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Saturday 2 September 2023

Kenny Miller - A tribute

Jim and Ken

In our fast-paced modern world, where people change jobs, homes, and locations frequently, the concept of a "local" person seems like a relic from the past. But Ken Miller embodied the essence of being a true local in the picturesque village of Osmington in Dorset.

Ken's story began in 1927; he was born at the Picnic Inn in Osmington Mills, a place with a unique history of its own, which was owned by his grandfather. He moved to Osmington village when he was just three years old, and astonishingly, he called it home for a remarkable 93 years. (The Picnic Inn was later renamed the Smugglers Inn around 1973.)

Ken was a character with a warm personality, a mischievous humour, and a twinkle in his eye. His adventures with his lifelong friend Jim Legg were the stuff of legend, often shared in private gatherings and the infamous Tuesday club meetings*.

Village stalwarts Ken, Jim, Tim, Mavis, Mary, Peter, Sue

One particularly memorable tale from their childhood involved finding an unexploded incendiary device near the White Horse, a place frequented by German bombers during World War II. Ken and Jim attempted to cut the bomb in half, but their plans were foiled by an ARP warden who caught them in the act. It's a story that highlights the innocence and daring of their youth. I won't mention the incident with the petrol syphoning! 

Ken's roots in Osmington ran deep. His paternal grandfather owned the Picnic Inn in Osmington Mills. His father, Harold Miller, worked at the Picnic Inn before marrying Ken's mother, Hilda, and moving to Osmington village in 1930. Hilda Shergold, Ken's mother, was the daughter of local farmer Mr Shergold, who had a significant impact on the village's agricultural history.

Carter Mr Miller outside Beehive cottage

Ken's connection to Osmington continued with his ownership of two farms in the village including Netherton farm. The Miller family's ties to Osmington Mills were strong, with several relatives who fought in World War I and played essential roles in the village's life.

Ken and his wife, Beryl, had a great influence on village life together in Osmington. They initially lived in Hitt's Cottage, running a shop that sold vegetables and kids' sweets like bullseyes and sherbets. Later, they moved to Thalma Cottage next door and eventually built a bungalow on Lower Church Lane in the 1970s, designed by an architect to Beryl's specifications.

Ken's mother, Hilda, made her mark on Osmington as well, serving as the President of the Women's Institute (WI) for many years. She played the organ at the Methodist Church for 57 years, highlighting the strong sense of community in the village during her time.

Ken's reminiscences include regret about not buying the Methodist church building when it went up for sale for £5. He suggested to his Mother that the building should be given to the church to run a Sunday school, but after being gifted to the Church it was sold by them, depriving the village of potential community benefits. This decision weighed on him as a missed opportunity and as his family were Methodists and attached to the building.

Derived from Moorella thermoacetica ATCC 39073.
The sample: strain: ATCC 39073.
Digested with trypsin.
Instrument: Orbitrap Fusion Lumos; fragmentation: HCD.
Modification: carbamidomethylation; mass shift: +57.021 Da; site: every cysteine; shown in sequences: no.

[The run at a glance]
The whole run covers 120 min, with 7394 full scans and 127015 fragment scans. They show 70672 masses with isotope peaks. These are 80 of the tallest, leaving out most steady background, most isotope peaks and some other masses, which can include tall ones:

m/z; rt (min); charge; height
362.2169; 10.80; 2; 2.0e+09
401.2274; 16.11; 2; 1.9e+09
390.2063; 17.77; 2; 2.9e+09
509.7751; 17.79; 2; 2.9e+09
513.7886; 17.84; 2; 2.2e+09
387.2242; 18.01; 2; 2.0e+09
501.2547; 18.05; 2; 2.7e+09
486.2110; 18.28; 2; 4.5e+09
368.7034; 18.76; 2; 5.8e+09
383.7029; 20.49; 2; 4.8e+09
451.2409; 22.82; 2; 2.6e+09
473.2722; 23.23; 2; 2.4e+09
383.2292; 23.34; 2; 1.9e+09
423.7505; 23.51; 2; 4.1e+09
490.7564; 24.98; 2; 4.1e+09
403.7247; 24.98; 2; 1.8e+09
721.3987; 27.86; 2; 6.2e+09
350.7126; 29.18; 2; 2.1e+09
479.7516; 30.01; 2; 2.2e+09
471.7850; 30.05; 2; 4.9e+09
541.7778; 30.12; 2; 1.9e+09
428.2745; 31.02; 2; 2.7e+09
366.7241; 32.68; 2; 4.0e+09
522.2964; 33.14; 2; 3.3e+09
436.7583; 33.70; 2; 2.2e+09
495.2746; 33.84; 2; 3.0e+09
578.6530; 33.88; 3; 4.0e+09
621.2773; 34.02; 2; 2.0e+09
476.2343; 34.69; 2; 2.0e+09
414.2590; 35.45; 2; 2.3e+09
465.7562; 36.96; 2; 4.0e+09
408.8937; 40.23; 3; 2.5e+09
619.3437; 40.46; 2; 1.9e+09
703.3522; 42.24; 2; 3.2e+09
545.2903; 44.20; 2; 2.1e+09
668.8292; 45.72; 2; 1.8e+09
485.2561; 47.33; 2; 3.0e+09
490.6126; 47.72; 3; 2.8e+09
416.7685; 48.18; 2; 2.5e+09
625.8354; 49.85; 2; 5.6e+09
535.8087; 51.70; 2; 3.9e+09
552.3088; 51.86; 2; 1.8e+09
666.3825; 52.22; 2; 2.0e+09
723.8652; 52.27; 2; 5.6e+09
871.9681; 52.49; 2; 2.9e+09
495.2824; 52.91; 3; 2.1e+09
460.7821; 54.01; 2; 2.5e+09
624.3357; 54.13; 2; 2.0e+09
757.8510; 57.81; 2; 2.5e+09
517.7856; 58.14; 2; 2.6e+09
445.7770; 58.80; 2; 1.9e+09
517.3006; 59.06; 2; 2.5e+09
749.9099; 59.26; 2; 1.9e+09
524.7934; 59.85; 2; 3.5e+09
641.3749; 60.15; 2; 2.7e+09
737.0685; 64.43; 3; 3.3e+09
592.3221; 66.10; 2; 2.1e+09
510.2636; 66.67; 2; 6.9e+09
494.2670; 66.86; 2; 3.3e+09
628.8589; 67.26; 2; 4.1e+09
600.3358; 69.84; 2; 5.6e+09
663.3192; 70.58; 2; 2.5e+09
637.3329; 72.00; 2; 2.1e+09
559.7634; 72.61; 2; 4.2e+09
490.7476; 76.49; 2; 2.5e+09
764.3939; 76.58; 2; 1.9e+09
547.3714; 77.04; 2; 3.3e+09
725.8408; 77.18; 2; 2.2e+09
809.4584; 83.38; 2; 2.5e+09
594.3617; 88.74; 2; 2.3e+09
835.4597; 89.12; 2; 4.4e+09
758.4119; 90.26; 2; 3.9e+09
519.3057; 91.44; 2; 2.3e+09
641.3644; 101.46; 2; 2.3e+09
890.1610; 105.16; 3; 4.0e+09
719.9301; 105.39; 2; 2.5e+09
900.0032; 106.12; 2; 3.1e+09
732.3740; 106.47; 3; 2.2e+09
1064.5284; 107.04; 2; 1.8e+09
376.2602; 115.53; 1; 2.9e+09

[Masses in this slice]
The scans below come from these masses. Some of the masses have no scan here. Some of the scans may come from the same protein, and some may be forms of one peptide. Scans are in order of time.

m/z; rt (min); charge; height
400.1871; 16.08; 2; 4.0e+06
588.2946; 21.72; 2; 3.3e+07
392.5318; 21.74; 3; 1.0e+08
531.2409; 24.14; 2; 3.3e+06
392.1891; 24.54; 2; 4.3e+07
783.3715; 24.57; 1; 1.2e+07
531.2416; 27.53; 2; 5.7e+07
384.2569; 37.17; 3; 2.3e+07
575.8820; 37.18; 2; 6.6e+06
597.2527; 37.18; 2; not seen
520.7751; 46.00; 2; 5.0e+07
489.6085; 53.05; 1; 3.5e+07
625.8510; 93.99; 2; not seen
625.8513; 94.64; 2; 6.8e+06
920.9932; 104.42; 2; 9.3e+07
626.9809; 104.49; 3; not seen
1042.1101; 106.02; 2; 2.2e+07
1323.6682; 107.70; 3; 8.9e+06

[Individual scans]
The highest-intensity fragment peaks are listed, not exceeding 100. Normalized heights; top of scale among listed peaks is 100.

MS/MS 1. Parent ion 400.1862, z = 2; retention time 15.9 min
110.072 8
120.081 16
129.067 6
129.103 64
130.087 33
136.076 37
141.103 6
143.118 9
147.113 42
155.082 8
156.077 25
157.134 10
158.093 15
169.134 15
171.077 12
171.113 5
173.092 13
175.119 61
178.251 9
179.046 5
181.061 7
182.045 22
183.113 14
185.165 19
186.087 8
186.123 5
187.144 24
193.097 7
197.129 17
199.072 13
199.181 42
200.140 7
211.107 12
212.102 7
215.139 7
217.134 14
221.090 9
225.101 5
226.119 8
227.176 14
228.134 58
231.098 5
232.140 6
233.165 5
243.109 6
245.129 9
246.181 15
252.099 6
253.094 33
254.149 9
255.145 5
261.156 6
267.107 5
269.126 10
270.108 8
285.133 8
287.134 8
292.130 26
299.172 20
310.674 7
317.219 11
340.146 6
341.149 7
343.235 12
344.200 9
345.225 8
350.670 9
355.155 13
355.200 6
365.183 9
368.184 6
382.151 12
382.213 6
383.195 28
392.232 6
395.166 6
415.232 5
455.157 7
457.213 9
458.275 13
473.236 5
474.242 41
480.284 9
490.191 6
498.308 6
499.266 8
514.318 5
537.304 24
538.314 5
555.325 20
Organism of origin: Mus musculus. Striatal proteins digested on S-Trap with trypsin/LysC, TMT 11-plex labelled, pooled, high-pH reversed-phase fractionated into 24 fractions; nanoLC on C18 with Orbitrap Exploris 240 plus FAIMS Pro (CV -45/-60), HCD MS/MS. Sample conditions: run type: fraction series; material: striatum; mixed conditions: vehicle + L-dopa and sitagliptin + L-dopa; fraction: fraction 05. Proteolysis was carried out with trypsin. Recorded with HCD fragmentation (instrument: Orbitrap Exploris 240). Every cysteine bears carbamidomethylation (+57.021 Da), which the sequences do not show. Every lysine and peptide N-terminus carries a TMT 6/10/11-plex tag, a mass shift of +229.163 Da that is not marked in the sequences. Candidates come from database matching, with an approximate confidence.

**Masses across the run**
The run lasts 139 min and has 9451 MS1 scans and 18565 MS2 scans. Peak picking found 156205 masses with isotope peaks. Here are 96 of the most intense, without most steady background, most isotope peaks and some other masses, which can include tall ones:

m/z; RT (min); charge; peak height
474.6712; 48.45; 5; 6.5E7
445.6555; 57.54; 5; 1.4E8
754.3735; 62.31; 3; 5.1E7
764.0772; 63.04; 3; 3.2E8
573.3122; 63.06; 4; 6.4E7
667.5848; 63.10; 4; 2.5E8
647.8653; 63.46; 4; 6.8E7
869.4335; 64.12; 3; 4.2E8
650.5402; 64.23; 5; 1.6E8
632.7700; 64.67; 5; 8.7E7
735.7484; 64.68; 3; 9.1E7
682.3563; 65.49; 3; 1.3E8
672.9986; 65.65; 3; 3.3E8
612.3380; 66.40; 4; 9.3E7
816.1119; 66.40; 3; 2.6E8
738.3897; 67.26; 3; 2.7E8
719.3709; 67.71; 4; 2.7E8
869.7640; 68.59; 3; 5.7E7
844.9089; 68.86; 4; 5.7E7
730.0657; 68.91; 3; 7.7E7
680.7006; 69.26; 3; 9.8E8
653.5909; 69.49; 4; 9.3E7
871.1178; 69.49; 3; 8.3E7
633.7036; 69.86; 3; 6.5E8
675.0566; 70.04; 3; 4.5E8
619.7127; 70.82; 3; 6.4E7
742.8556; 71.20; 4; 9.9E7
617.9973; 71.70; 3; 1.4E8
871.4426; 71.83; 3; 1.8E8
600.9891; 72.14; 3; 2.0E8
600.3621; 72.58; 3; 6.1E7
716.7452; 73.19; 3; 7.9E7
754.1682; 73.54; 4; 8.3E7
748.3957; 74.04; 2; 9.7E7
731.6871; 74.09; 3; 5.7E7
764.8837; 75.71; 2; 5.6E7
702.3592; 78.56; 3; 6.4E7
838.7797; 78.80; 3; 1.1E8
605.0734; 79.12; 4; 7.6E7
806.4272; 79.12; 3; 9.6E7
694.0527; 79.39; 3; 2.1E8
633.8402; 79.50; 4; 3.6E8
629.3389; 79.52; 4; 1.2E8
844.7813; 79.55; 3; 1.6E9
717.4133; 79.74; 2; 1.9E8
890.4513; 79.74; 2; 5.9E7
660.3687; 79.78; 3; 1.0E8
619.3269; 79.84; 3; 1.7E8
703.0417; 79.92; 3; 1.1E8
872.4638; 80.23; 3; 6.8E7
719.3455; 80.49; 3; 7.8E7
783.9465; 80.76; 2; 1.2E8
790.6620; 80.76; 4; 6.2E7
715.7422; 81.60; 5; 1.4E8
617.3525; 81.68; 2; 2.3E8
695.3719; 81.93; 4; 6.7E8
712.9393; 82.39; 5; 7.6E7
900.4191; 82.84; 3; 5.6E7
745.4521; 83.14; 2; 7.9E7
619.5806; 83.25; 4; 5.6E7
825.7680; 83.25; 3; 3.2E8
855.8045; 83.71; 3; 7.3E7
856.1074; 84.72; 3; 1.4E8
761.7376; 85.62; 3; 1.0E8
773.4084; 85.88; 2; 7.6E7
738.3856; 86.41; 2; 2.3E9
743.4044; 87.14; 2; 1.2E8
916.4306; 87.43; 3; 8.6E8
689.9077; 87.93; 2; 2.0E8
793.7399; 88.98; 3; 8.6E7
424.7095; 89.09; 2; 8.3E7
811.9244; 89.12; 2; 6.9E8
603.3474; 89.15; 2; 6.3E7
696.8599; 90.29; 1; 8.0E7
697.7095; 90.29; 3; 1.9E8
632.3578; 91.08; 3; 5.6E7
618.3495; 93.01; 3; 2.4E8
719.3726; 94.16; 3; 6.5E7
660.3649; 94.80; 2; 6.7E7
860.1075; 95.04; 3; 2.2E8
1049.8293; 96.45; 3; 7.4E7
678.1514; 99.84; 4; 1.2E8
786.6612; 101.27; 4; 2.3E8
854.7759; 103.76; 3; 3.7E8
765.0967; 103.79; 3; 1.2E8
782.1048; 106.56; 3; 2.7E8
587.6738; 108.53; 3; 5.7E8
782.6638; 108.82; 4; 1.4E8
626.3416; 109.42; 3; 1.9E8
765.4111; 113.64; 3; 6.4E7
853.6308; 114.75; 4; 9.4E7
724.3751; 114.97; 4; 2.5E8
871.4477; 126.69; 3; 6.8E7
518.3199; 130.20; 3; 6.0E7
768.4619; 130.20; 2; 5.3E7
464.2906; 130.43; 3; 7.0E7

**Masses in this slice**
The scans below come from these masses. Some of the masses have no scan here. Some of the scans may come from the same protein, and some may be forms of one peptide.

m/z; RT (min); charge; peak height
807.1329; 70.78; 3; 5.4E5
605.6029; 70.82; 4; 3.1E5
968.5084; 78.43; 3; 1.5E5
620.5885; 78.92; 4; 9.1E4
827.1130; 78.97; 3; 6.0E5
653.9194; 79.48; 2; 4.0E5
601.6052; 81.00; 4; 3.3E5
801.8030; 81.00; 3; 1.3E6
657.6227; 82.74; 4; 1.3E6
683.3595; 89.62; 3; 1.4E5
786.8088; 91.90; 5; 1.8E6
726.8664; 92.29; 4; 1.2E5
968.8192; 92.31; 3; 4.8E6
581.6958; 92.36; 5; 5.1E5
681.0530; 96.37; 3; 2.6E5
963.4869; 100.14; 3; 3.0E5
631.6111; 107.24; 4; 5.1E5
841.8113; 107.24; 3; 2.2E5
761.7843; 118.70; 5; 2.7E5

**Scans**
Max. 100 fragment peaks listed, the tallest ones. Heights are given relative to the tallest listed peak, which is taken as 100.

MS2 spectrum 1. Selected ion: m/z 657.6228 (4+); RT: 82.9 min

The Chapel, Osmington

As Osmington evolved over the past century, Ken's family played a vital role in the village's development. Ken and his neighbour, Tim Maggs, as landowners, have helped preserve the unique character of the village and its surrounding countryside, preventing it from succumbing to unnecessary development.

Photo courtesy of Marco Demontis

When asked what he would have done if he hadn't been a farmer and lived in Osmington all his life, Ken's eyes lit up with the prospect of being a fisherman. He cherished the sea and fondly remembered his adventures as a child, going fishing with his uncle Percy Miller.

Osmington Mills annual regatta

" I'd have been a fisherman. I loved the sea. I used to do a lot of fishing. I went to sea when I was three years old with my uncle Percy Miller. He used to bring me back up the cliff sat in a basket of lobsters. Those were good old days. We would go up fishing all up the coast, up to White Nothe, up round Durdle door. That was about the limit he went to, Redcliff point, Ringstead bay. He would catch lobsters, crabs and at this time of year he would go prawn fishing, especially at Osmington mills ledge and around Ringstead". 

Photo courtesy and copyright of Lucy Wyman

In the end, Ken Miller's story is a testament to the enduring spirit of local life in Osmington, where connections to the land, community, and shared memories define the essence of being a true local. Through the stories of people like Ken, we can appreciate the rich history and traditions that shape villages like Osmington for generations to come.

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* The Tuesday club was founded by Ken Miller and his very good friend Chilly Charles at the Smugglers Inn during the ownership of Bill Bishop (circa 1980's). There were usually 10 -15 hardcore members and they would go to a different pub every week, the Bridge, the Springhead, or the Black bear at Wool, Red Lion. The only prerequisite being the pubs stayed open all day :) 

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